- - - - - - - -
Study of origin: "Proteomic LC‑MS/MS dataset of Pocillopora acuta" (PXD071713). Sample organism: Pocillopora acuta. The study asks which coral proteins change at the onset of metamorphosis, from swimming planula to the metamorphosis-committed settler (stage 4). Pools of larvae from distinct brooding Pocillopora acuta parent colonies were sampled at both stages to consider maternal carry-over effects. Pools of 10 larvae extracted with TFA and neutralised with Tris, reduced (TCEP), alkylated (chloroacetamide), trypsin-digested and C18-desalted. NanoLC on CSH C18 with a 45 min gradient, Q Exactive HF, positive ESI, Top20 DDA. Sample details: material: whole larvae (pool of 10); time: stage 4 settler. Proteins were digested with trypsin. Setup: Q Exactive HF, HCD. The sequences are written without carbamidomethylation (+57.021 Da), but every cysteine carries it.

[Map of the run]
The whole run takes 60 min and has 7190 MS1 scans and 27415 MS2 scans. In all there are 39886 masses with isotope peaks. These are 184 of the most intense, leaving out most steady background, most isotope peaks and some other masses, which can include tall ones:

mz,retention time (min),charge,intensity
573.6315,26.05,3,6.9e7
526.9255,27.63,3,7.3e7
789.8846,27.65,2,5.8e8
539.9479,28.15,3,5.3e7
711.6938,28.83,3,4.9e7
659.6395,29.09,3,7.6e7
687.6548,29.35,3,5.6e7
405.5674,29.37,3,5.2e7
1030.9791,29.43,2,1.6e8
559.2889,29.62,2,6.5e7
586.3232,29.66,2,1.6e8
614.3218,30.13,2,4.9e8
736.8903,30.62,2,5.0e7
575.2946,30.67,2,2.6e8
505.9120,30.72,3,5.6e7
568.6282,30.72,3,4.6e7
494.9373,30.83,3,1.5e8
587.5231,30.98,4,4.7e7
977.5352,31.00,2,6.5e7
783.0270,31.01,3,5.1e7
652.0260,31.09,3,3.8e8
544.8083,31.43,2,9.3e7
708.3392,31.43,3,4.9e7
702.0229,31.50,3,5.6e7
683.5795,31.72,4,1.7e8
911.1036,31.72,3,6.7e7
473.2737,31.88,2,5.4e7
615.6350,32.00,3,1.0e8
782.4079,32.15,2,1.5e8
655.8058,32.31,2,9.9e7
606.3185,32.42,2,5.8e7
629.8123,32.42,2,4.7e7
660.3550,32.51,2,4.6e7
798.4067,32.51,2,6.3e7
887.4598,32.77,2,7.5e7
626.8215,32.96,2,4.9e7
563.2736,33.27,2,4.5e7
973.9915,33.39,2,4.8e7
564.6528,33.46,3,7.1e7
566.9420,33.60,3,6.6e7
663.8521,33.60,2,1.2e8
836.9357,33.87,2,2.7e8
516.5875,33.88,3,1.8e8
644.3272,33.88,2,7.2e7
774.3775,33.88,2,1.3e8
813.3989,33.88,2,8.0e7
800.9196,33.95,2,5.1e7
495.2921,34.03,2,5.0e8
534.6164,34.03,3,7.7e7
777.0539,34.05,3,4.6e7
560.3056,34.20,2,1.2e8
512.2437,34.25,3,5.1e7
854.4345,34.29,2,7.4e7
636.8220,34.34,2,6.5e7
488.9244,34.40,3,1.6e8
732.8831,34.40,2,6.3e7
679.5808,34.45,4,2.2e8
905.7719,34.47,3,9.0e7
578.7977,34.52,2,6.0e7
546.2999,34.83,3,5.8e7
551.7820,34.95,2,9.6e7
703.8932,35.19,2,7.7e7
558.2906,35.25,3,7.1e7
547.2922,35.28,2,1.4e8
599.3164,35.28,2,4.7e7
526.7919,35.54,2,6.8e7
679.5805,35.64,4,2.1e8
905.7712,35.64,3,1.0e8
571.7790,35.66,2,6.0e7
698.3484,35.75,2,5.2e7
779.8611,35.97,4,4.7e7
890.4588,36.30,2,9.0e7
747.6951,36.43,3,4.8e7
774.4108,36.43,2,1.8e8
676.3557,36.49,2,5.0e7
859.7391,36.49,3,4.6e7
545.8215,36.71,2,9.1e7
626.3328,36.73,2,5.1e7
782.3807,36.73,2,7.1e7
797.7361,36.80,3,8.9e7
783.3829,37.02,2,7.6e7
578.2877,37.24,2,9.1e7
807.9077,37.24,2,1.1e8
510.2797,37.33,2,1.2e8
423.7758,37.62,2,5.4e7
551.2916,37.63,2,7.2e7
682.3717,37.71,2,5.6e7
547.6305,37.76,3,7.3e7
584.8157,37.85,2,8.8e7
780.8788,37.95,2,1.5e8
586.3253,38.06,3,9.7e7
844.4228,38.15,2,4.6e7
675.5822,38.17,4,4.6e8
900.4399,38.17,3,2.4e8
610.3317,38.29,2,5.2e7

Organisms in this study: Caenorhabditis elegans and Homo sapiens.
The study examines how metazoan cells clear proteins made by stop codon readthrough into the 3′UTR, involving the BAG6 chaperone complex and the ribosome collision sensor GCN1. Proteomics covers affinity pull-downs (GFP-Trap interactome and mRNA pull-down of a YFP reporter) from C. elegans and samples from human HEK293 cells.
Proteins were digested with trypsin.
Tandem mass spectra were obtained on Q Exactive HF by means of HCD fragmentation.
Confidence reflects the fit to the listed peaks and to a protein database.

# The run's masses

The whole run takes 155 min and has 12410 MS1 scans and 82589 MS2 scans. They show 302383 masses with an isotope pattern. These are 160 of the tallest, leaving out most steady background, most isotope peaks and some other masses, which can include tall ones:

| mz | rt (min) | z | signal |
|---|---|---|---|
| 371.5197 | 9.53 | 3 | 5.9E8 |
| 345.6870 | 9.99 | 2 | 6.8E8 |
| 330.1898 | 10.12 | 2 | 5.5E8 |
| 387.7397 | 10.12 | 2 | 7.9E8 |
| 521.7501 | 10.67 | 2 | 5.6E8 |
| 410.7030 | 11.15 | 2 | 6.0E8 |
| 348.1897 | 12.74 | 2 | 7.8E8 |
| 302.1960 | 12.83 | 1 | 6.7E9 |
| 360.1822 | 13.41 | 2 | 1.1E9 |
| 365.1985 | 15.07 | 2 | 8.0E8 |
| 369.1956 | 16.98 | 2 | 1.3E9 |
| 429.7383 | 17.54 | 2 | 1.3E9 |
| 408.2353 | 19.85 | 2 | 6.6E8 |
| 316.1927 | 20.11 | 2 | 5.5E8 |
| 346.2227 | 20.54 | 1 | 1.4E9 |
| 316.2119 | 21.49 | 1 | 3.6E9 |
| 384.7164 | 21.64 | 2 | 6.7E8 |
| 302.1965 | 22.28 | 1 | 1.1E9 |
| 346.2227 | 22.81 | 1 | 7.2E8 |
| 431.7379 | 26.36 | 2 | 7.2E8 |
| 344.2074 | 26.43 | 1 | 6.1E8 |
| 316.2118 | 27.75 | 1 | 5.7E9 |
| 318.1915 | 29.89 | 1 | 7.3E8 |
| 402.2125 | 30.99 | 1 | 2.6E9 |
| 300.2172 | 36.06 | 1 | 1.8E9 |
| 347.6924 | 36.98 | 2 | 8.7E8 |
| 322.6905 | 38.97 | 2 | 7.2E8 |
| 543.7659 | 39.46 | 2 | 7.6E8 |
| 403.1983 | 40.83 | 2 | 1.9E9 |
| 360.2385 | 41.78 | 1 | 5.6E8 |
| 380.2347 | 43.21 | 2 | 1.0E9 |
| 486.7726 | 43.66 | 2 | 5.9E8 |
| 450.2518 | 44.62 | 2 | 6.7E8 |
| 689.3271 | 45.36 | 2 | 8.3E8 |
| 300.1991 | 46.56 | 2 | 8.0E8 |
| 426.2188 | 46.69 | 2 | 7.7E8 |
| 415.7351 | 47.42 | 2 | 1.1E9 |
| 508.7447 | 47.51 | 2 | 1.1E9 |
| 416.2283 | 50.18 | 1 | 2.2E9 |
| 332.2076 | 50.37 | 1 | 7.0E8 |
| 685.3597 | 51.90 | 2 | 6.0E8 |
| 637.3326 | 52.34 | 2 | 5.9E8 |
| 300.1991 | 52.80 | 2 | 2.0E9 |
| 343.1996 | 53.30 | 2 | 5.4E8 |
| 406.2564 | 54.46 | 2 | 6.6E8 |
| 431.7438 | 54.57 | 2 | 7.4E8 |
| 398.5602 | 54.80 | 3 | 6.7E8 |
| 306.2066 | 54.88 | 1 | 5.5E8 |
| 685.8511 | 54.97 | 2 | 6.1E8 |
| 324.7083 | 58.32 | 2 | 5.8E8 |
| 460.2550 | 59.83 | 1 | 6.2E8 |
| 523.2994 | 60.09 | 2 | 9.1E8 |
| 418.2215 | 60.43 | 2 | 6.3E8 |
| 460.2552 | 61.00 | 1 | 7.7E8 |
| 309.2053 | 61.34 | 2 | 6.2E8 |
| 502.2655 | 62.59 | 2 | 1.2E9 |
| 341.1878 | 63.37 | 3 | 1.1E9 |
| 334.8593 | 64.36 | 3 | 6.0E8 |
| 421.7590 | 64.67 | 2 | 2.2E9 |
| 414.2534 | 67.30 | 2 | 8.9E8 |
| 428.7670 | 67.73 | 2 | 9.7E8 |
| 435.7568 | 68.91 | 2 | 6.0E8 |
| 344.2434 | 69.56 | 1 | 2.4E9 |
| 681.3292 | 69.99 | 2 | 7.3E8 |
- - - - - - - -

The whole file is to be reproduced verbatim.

Study of origin: "Proteomic LC‑MS/MS dataset of Pocillopora acuta" (PXD071713). Sample organism: Pocillopora acuta. The study asks which coral proteins change at the onset of metamorphosis, from swimming planula to the metamorphosis-committed settler (stage 4). Pools of larvae from distinct brooding Pocillopora acuta parent colonies were sampled at both stages to consider maternal carry-over effects. Pools of 10 larvae extracted with TFA and neutralised with Tris, reduced (TCEP), alkylated (chloroacetamide), trypsin-digested and C18-desalted. NanoLC on CSH C18 with a 45 min gradient, Q Exactive HF, positive ESI, Top20 DDA. Sample details: material: whole larvae (pool of 10); time: stage 4 settler. Proteins were digested with trypsin. Setup: Q Exactive HF, HCD. The sequences are written without carbamidomethylation (+57.021 Da), but every cysteine carries it.

[Map of the run]
The whole run takes 60 min and has 7190 MS1 scans and 27415 MS2 scans. In all there are 39886 masses with isotope peaks. These are 184 of the most intense, leaving out most steady background, most isotope peaks and some other masses, which can include tall ones:

mz,retention time (min),charge,intensity
573.6315,26.05,3,6.9e7
526.9255,27.63,3,7.3e7
789.8846,27.65,2,5.8e8
539.9479,28.15,3,5.3e7
711.6938,28.83,3,4.9e7
659.6395,29.09,3,7.6e7
687.6548,29.35,3,5.6e7
405.5674,29.37,3,5.2e7
1030.9791,29.43,2,1.6e8
559.2889,29.62,2,6.5e7
586.3232,29.66,2,1.6e8
614.3218,30.13,2,4.9e8
736.8903,30.62,2,5.0e7
575.2946,30.67,2,2.6e8
505.9120,30.72,3,5.6e7
568.6282,30.72,3,4.6e7
494.9373,30.83,3,1.5e8
587.5231,30.98,4,4.7e7
977.5352,31.00,2,6.5e7
783.0270,31.01,3,5.1e7
652.0260,31.09,3,3.8e8
544.8083,31.43,2,9.3e7
708.3392,31.43,3,4.9e7
702.0229,31.50,3,5.6e7
683.5795,31.72,4,1.7e8
911.1036,31.72,3,6.7e7
473.2737,31.88,2,5.4e7
615.6350,32.00,3,1.0e8
782.4079,32.15,2,1.5e8
655.8058,32.31,2,9.9e7
606.3185,32.42,2,5.8e7
629.8123,32.42,2,4.7e7
660.3550,32.51,2,4.6e7
798.4067,32.51,2,6.3e7
887.4598,32.77,2,7.5e7
626.8215,32.96,2,4.9e7
563.2736,33.27,2,4.5e7
973.9915,33.39,2,4.8e7
564.6528,33.46,3,7.1e7
566.9420,33.60,3,6.6e7
663.8521,33.60,2,1.2e8
836.9357,33.87,2,2.7e8
516.5875,33.88,3,1.8e8
644.3272,33.88,2,7.2e7
774.3775,33.88,2,1.3e8
813.3989,33.88,2,8.0e7
800.9196,33.95,2,5.1e7
495.2921,34.03,2,5.0e8
534.6164,34.03,3,7.7e7
777.0539,34.05,3,4.6e7
560.3056,34.20,2,1.2e8
512.2437,34.25,3,5.1e7
854.4345,34.29,2,7.4e7
636.8220,34.34,2,6.5e7
488.9244,34.40,3,1.6e8
732.8831,34.40,2,6.3e7
679.5808,34.45,4,2.2e8
905.7719,34.47,3,9.0e7
578.7977,34.52,2,6.0e7
546.2999,34.83,3,5.8e7
551.7820,34.95,2,9.6e7
703.8932,35.19,2,7.7e7
558.2906,35.25,3,7.1e7
547.2922,35.28,2,1.4e8
599.3164,35.28,2,4.7e7
526.7919,35.54,2,6.8e7
679.5805,35.64,4,2.1e8
905.7712,35.64,3,1.0e8
571.7790,35.66,2,6.0e7
698.3484,35.75,2,5.2e7
779.8611,35.97,4,4.7e7
890.4588,36.30,2,9.0e7
747.6951,36.43,3,4.8e7
774.4108,36.43,2,1.8e8
676.3557,36.49,2,5.0e7
859.7391,36.49,3,4.6e7
545.8215,36.71,2,9.1e7
626.3328,36.73,2,5.1e7
782.3807,36.73,2,7.1e7
797.7361,36.80,3,8.9e7
783.3829,37.02,2,7.6e7
578.2877,37.24,2,9.1e7
807.9077,37.24,2,1.1e8
510.2797,37.33,2,1.2e8
423.7758,37.62,2,5.4e7
551.2916,37.63,2,7.2e7
682.3717,37.71,2,5.6e7
547.6305,37.76,3,7.3e7
584.8157,37.85,2,8.8e7
780.8788,37.95,2,1.5e8
586.3253,38.06,3,9.7e7
844.4228,38.15,2,4.6e7
675.5822,38.17,4,4.6e8
900.4399,38.17,3,2.4e8
610.3317,38.29,2,5.2e7

Organisms in this study: Caenorhabditis elegans and Homo sapiens.
The study examines how metazoan cells clear proteins made by stop codon readthrough into the 3′UTR, involving the BAG6 chaperone complex and the ribosome collision sensor GCN1. Proteomics covers affinity pull-downs (GFP-Trap interactome and mRNA pull-down of a YFP reporter) from C. elegans and samples from human HEK293 cells.
Proteins were digested with trypsin.
Tandem mass spectra were obtained on Q Exactive HF by means of HCD fragmentation.
Confidence reflects the fit to the listed peaks and to a protein database.

# The run's masses

The whole run takes 155 min and has 12410 MS1 scans and 82589 MS2 scans. They show 302383 masses with an isotope pattern. These are 160 of the tallest, leaving out most steady background, most isotope peaks and some other masses, which can include tall ones:

| mz | rt (min) | z | signal |
|---|---|---|---|
| 371.5197 | 9.53 | 3 | 5.9E8 |
| 345.6870 | 9.99 | 2 | 6.8E8 |
| 330.1898 | 10.12 | 2 | 5.5E8 |
| 387.7397 | 10.12 | 2 | 7.9E8 |
| 521.7501 | 10.67 | 2 | 5.6E8 |
| 410.7030 | 11.15 | 2 | 6.0E8 |
| 348.1897 | 12.74 | 2 | 7.8E8 |
| 302.1960 | 12.83 | 1 | 6.7E9 |
| 360.1822 | 13.41 | 2 | 1.1E9 |
| 365.1985 | 15.07 | 2 | 8.0E8 |
| 369.1956 | 16.98 | 2 | 1.3E9 |
| 429.7383 | 17.54 | 2 | 1.3E9 |
| 408.2353 | 19.85 | 2 | 6.6E8 |
| 316.1927 | 20.11 | 2 | 5.5E8 |
| 346.2227 | 20.54 | 1 | 1.4E9 |
| 316.2119 | 21.49 | 1 | 3.6E9 |
| 384.7164 | 21.64 | 2 | 6.7E8 |
| 302.1965 | 22.28 | 1 | 1.1E9 |
| 346.2227 | 22.81 | 1 | 7.2E8 |
| 431.7379 | 26.36 | 2 | 7.2E8 |
| 344.2074 | 26.43 | 1 | 6.1E8 |
| 316.2118 | 27.75 | 1 | 5.7E9 |
| 318.1915 | 29.89 | 1 | 7.3E8 |
| 402.2125 | 30.99 | 1 | 2.6E9 |
| 300.2172 | 36.06 | 1 | 1.8E9 |
| 347.6924 | 36.98 | 2 | 8.7E8 |
| 322.6905 | 38.97 | 2 | 7.2E8 |
| 543.7659 | 39.46 | 2 | 7.6E8 |
| 403.1983 | 40.83 | 2 | 1.9E9 |
| 360.2385 | 41.78 | 1 | 5.6E8 |
| 380.2347 | 43.21 | 2 | 1.0E9 |
| 486.7726 | 43.66 | 2 | 5.9E8 |
| 450.2518 | 44.62 | 2 | 6.7E8 |
| 689.3271 | 45.36 | 2 | 8.3E8 |
| 300.1991 | 46.56 | 2 | 8.0E8 |
| 426.2188 | 46.69 | 2 | 7.7E8 |
| 415.7351 | 47.42 | 2 | 1.1E9 |
| 508.7447 | 47.51 | 2 | 1.1E9 |
| 416.2283 | 50.18 | 1 | 2.2E9 |
| 332.2076 | 50.37 | 1 | 7.0E8 |
| 685.3597 | 51.90 | 2 | 6.0E8 |
| 637.3326 | 52.34 | 2 | 5.9E8 |
| 300.1991 | 52.80 | 2 | 2.0E9 |
| 343.1996 | 53.30 | 2 | 5.4E8 |
| 406.2564 | 54.46 | 2 | 6.6E8 |
| 431.7438 | 54.57 | 2 | 7.4E8 |
| 398.5602 | 54.80 | 3 | 6.7E8 |
| 306.2066 | 54.88 | 1 | 5.5E8 |
| 685.8511 | 54.97 | 2 | 6.1E8 |
| 324.7083 | 58.32 | 2 | 5.8E8 |
| 460.2550 | 59.83 | 1 | 6.2E8 |
| 523.2994 | 60.09 | 2 | 9.1E8 |
| 418.2215 | 60.43 | 2 | 6.3E8 |
| 460.2552 | 61.00 | 1 | 7.7E8 |
| 309.2053 | 61.34 | 2 | 6.2E8 |
| 502.2655 | 62.59 | 2 | 1.2E9 |
| 341.1878 | 63.37 | 3 | 1.1E9 |
| 334.8593 | 64.36 | 3 | 6.0E8 |
| 421.7590 | 64.67 | 2 | 2.2E9 |
| 414.2534 | 67.30 | 2 | 8.9E8 |
| 428.7670 | 67.73 | 2 | 9.7E8 |
| 435.7568 | 68.91 | 2 | 6.0E8 |
| 344.2434 | 69.56 | 1 | 2.4E9 |
| 681.3292 | 69.99 | 2 | 7.3E8 |